The World Health Organisation stated that it would miss its target to vaccinate 40 percent of the population in every country by the end of the year, and 70% by the middle of next year.
The WHO revealed that vaccination shortfalls are especially low in Africa and many developing countries.
More or less than half the WHO’s 194 member countries will not meet the global vaccination goal to vaccine the greater population of the world. WHO also noted that less than 10 percent of the population had not been vaccinated, in about 40 countries.
In a statement on the WHO website, titled “Vaccine Equity, It is Only Possible Until it is Done”, it noted that
“WHO set a target for all countries to vaccinate 10% of their populations by the end of September. 56 countries effectively excluded from the global vaccine marketplace were not able to reach this target – and most of them in Africa.
“Even more countries are at risk of missing the WHO targets of vaccinating 40% of the population of every country by the end of this year, and 70% by the middle of next year.
The data provided by the WHO said that while in Germany about 171 vaccine doses per 100 inhabitants had been administered, in Madagascar it was vaccination intake was under 2.7. In the Democratic Republic of Congo 0.32 vaccine had been administered to the population so so far. In most countries in Africa, vaccination intake remain below the two-digit range.
The WHO has also attributed much of the blame on vaccine hoarding, particularly among a handful of wealthy Western countries, which are already administering booster jabs. The world body also expressed concern with the way the lack covid-19 vaccine licences. It noted that pharmaceutical firms have also expressed reluctance to manufacturers share technical know-how despite the COVID-19 Technology Access Pool and the mRNA vaccine technology transfer hub put in place by the world health body. Although some progress has been made, to transfer technology, especially in South Africa, little or no progress has been made worldwide.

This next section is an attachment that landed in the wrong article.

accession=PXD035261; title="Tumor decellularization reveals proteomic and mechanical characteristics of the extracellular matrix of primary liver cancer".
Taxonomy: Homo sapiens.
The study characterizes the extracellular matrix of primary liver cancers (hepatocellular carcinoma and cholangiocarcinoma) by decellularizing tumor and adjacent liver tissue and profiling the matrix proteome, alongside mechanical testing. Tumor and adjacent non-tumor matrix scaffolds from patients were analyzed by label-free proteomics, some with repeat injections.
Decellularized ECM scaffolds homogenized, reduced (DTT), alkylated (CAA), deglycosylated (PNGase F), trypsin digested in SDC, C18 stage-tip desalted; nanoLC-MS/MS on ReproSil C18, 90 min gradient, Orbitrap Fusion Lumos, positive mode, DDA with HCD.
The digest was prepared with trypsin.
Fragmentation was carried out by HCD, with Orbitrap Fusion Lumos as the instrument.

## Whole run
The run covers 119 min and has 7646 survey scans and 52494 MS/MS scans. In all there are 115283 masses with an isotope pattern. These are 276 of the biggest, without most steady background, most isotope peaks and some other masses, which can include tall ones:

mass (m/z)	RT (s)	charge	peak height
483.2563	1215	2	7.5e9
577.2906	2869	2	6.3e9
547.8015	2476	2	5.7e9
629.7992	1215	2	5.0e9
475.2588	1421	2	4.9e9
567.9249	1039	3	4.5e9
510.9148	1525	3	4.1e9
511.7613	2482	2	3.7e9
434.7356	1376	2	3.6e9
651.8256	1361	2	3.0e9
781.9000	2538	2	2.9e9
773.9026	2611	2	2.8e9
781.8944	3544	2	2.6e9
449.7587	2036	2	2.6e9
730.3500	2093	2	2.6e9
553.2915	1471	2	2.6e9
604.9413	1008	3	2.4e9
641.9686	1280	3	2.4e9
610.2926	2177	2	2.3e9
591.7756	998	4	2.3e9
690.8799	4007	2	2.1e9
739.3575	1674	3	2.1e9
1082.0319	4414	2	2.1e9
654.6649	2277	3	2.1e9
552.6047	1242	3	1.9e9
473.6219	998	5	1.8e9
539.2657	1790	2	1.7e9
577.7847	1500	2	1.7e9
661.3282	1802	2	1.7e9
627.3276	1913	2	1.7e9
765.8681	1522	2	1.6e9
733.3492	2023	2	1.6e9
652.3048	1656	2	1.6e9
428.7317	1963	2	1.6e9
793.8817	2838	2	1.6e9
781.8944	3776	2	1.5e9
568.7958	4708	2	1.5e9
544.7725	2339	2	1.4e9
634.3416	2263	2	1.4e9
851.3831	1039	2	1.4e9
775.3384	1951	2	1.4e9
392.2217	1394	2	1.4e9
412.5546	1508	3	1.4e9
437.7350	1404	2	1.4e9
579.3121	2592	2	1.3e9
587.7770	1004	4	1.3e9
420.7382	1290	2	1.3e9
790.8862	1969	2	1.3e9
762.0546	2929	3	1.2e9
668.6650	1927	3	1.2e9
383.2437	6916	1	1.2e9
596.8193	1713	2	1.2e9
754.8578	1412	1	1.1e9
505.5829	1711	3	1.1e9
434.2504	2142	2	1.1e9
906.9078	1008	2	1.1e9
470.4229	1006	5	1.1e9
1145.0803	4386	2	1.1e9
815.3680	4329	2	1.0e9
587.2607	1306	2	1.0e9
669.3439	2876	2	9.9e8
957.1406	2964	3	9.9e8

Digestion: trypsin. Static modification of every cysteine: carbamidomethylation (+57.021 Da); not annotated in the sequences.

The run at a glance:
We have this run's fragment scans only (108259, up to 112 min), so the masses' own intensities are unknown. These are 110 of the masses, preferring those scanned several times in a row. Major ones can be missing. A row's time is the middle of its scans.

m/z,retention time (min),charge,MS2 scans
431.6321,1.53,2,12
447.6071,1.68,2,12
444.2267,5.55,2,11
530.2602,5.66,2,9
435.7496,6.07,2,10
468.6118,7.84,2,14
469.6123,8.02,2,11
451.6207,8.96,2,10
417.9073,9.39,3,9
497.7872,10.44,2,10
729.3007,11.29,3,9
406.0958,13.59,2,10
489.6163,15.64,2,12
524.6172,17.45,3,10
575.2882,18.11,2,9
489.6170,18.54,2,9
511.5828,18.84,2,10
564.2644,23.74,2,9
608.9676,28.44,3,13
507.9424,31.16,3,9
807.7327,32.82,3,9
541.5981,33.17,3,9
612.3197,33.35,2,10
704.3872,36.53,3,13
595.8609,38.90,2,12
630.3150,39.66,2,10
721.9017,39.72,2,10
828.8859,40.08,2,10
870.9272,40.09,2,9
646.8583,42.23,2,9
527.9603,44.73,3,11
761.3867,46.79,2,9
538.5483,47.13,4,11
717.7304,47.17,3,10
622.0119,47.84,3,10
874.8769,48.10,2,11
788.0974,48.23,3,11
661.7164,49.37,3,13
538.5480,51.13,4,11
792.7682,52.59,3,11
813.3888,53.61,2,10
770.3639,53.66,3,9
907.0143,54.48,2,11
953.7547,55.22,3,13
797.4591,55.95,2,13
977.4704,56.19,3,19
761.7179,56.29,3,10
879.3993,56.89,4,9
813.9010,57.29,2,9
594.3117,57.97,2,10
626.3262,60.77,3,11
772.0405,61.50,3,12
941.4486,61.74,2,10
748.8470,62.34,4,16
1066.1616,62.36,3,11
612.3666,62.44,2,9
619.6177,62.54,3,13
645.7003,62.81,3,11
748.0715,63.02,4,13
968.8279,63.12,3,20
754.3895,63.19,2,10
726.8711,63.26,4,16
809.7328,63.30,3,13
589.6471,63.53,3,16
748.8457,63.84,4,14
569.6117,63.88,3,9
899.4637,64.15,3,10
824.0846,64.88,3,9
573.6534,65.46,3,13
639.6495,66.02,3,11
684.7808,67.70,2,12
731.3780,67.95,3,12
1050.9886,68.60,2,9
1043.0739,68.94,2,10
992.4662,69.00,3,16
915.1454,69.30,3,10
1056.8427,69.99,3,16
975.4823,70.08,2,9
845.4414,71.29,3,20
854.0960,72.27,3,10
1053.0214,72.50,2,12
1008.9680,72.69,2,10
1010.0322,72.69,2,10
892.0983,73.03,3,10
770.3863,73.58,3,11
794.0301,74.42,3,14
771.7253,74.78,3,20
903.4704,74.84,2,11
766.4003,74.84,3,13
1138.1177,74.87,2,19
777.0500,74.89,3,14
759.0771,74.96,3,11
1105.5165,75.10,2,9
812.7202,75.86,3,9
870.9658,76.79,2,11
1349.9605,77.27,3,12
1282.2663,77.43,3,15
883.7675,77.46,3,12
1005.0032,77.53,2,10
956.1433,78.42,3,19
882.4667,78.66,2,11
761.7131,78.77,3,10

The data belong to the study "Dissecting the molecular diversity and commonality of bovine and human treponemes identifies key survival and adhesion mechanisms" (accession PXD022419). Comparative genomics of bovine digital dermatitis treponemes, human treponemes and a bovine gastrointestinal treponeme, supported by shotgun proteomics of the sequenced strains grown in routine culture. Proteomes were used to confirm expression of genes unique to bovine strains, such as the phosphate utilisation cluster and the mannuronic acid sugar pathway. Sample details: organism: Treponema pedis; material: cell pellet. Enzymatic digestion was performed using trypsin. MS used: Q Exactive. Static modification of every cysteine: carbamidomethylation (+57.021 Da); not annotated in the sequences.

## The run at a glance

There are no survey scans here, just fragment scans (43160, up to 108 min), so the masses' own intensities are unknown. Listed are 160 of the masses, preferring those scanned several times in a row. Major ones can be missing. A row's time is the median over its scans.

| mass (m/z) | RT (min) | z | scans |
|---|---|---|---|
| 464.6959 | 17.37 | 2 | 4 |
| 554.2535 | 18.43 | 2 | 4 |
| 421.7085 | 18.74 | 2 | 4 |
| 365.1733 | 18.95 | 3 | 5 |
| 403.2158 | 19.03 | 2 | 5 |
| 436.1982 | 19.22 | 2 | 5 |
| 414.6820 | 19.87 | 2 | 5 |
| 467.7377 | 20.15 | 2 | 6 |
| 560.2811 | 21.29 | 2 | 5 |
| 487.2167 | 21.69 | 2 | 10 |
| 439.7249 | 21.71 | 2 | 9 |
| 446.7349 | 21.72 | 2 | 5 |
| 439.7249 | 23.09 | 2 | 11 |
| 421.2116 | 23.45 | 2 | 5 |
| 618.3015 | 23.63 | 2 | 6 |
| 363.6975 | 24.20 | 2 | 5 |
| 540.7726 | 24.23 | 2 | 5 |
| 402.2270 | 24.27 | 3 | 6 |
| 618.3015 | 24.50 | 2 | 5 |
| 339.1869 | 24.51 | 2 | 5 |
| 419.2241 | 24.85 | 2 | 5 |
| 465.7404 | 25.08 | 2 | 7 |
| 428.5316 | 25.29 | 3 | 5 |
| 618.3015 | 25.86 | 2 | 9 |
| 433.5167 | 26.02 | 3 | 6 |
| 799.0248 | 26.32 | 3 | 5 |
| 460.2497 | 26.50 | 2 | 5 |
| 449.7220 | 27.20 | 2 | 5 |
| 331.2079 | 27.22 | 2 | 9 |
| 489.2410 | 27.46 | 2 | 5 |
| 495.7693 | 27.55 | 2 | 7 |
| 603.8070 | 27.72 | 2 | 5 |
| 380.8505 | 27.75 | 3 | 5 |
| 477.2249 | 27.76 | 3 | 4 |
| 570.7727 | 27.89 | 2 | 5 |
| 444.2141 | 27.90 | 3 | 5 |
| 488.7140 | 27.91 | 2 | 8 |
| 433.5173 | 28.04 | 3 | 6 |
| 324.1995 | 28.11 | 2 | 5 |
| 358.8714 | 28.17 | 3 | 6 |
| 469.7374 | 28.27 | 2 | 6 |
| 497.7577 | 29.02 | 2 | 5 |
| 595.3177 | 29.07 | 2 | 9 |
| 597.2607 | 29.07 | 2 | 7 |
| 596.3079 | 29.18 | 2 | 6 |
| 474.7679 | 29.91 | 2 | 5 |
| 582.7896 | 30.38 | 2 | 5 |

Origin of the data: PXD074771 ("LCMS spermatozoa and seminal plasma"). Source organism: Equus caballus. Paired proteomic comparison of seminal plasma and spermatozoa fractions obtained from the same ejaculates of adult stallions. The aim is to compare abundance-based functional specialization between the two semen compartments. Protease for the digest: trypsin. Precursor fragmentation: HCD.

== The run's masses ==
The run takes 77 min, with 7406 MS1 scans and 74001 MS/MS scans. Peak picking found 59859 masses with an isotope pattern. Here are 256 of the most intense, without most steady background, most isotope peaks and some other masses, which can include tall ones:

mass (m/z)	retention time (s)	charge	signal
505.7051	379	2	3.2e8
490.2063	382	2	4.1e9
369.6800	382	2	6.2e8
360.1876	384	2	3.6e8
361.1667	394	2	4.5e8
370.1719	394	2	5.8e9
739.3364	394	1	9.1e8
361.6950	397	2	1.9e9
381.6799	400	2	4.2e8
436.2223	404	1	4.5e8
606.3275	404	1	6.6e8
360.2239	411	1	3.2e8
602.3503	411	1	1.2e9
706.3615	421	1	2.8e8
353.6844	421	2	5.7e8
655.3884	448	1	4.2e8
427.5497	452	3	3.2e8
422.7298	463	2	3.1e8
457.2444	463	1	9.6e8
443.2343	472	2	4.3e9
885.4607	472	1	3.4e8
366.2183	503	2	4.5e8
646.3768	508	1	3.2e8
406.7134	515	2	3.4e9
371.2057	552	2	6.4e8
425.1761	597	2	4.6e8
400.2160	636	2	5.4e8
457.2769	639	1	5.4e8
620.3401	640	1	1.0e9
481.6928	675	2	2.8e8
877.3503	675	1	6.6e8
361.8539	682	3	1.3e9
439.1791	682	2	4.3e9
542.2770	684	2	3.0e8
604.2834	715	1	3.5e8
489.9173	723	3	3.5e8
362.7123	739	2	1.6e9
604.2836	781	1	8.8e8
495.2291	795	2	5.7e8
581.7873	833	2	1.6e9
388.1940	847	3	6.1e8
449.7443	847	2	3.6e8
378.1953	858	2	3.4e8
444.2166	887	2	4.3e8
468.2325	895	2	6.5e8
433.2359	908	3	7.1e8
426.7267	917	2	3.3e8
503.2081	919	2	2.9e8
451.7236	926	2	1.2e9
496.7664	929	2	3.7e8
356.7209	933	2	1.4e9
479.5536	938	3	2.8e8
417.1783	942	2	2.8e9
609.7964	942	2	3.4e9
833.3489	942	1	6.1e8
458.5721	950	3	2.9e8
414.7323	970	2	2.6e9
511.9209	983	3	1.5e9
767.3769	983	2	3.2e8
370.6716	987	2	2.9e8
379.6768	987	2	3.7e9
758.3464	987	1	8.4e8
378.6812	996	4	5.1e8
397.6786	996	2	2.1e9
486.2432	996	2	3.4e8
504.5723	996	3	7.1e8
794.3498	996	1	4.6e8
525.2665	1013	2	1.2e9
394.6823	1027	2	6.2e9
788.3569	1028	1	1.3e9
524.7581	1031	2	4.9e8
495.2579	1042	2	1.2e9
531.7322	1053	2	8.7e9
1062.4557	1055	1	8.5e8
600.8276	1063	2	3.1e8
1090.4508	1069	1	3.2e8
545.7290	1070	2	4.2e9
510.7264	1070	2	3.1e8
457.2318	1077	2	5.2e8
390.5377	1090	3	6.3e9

The statement on the WHO website asserted that “The global failure to share vaccines equitably is taking its toll on some of the world’s poorest and most vulnerable people. New variants of concern mean that the risks of infection have increased in all countries for people who are not yet protected by vaccination.”
Dozens of countries are dependent on supplies from COVAX, the UN-backed vaccine-sharing programme intended to get shots in the arms of people in lower-income countries. Prosperous countries have been called out for not doing enough to support global vaccine equity through COVAX.
Worldwide, more than 8.6 billion vaccine doses had been administered by Tuesday, but mostly in high-income countries that have the resources to secure their own contracts with vaccine manufacturers.
By the last week of December, COVAX had delivered 722 million doses.
On the other hand, the pharmaceutical industry is convinced that it is not a lack of doses that is responsible for the imbalance in vaccination intake in the world
According to estimates by the pharmaceutical association, IFPMA, about 1.4 billion vaccine doses were manufactured in December alone. Rather, it states that vaccination scepticism is high in many countries, and many have a problem with vaccine distribution.
The WHO however disagrees with the notion of the pharmaceutical association, it noted that the countries would be ready if they received the doses in an organised and timely fashion.
Although, many western countries have collectively pledged more than a billion doses as donations, the WHO laments that deliveries often take a long time to materialise.
Some of the jabs also have only a few weeks left until the expiry date, which makes distribution to poorer countries, especially complicated.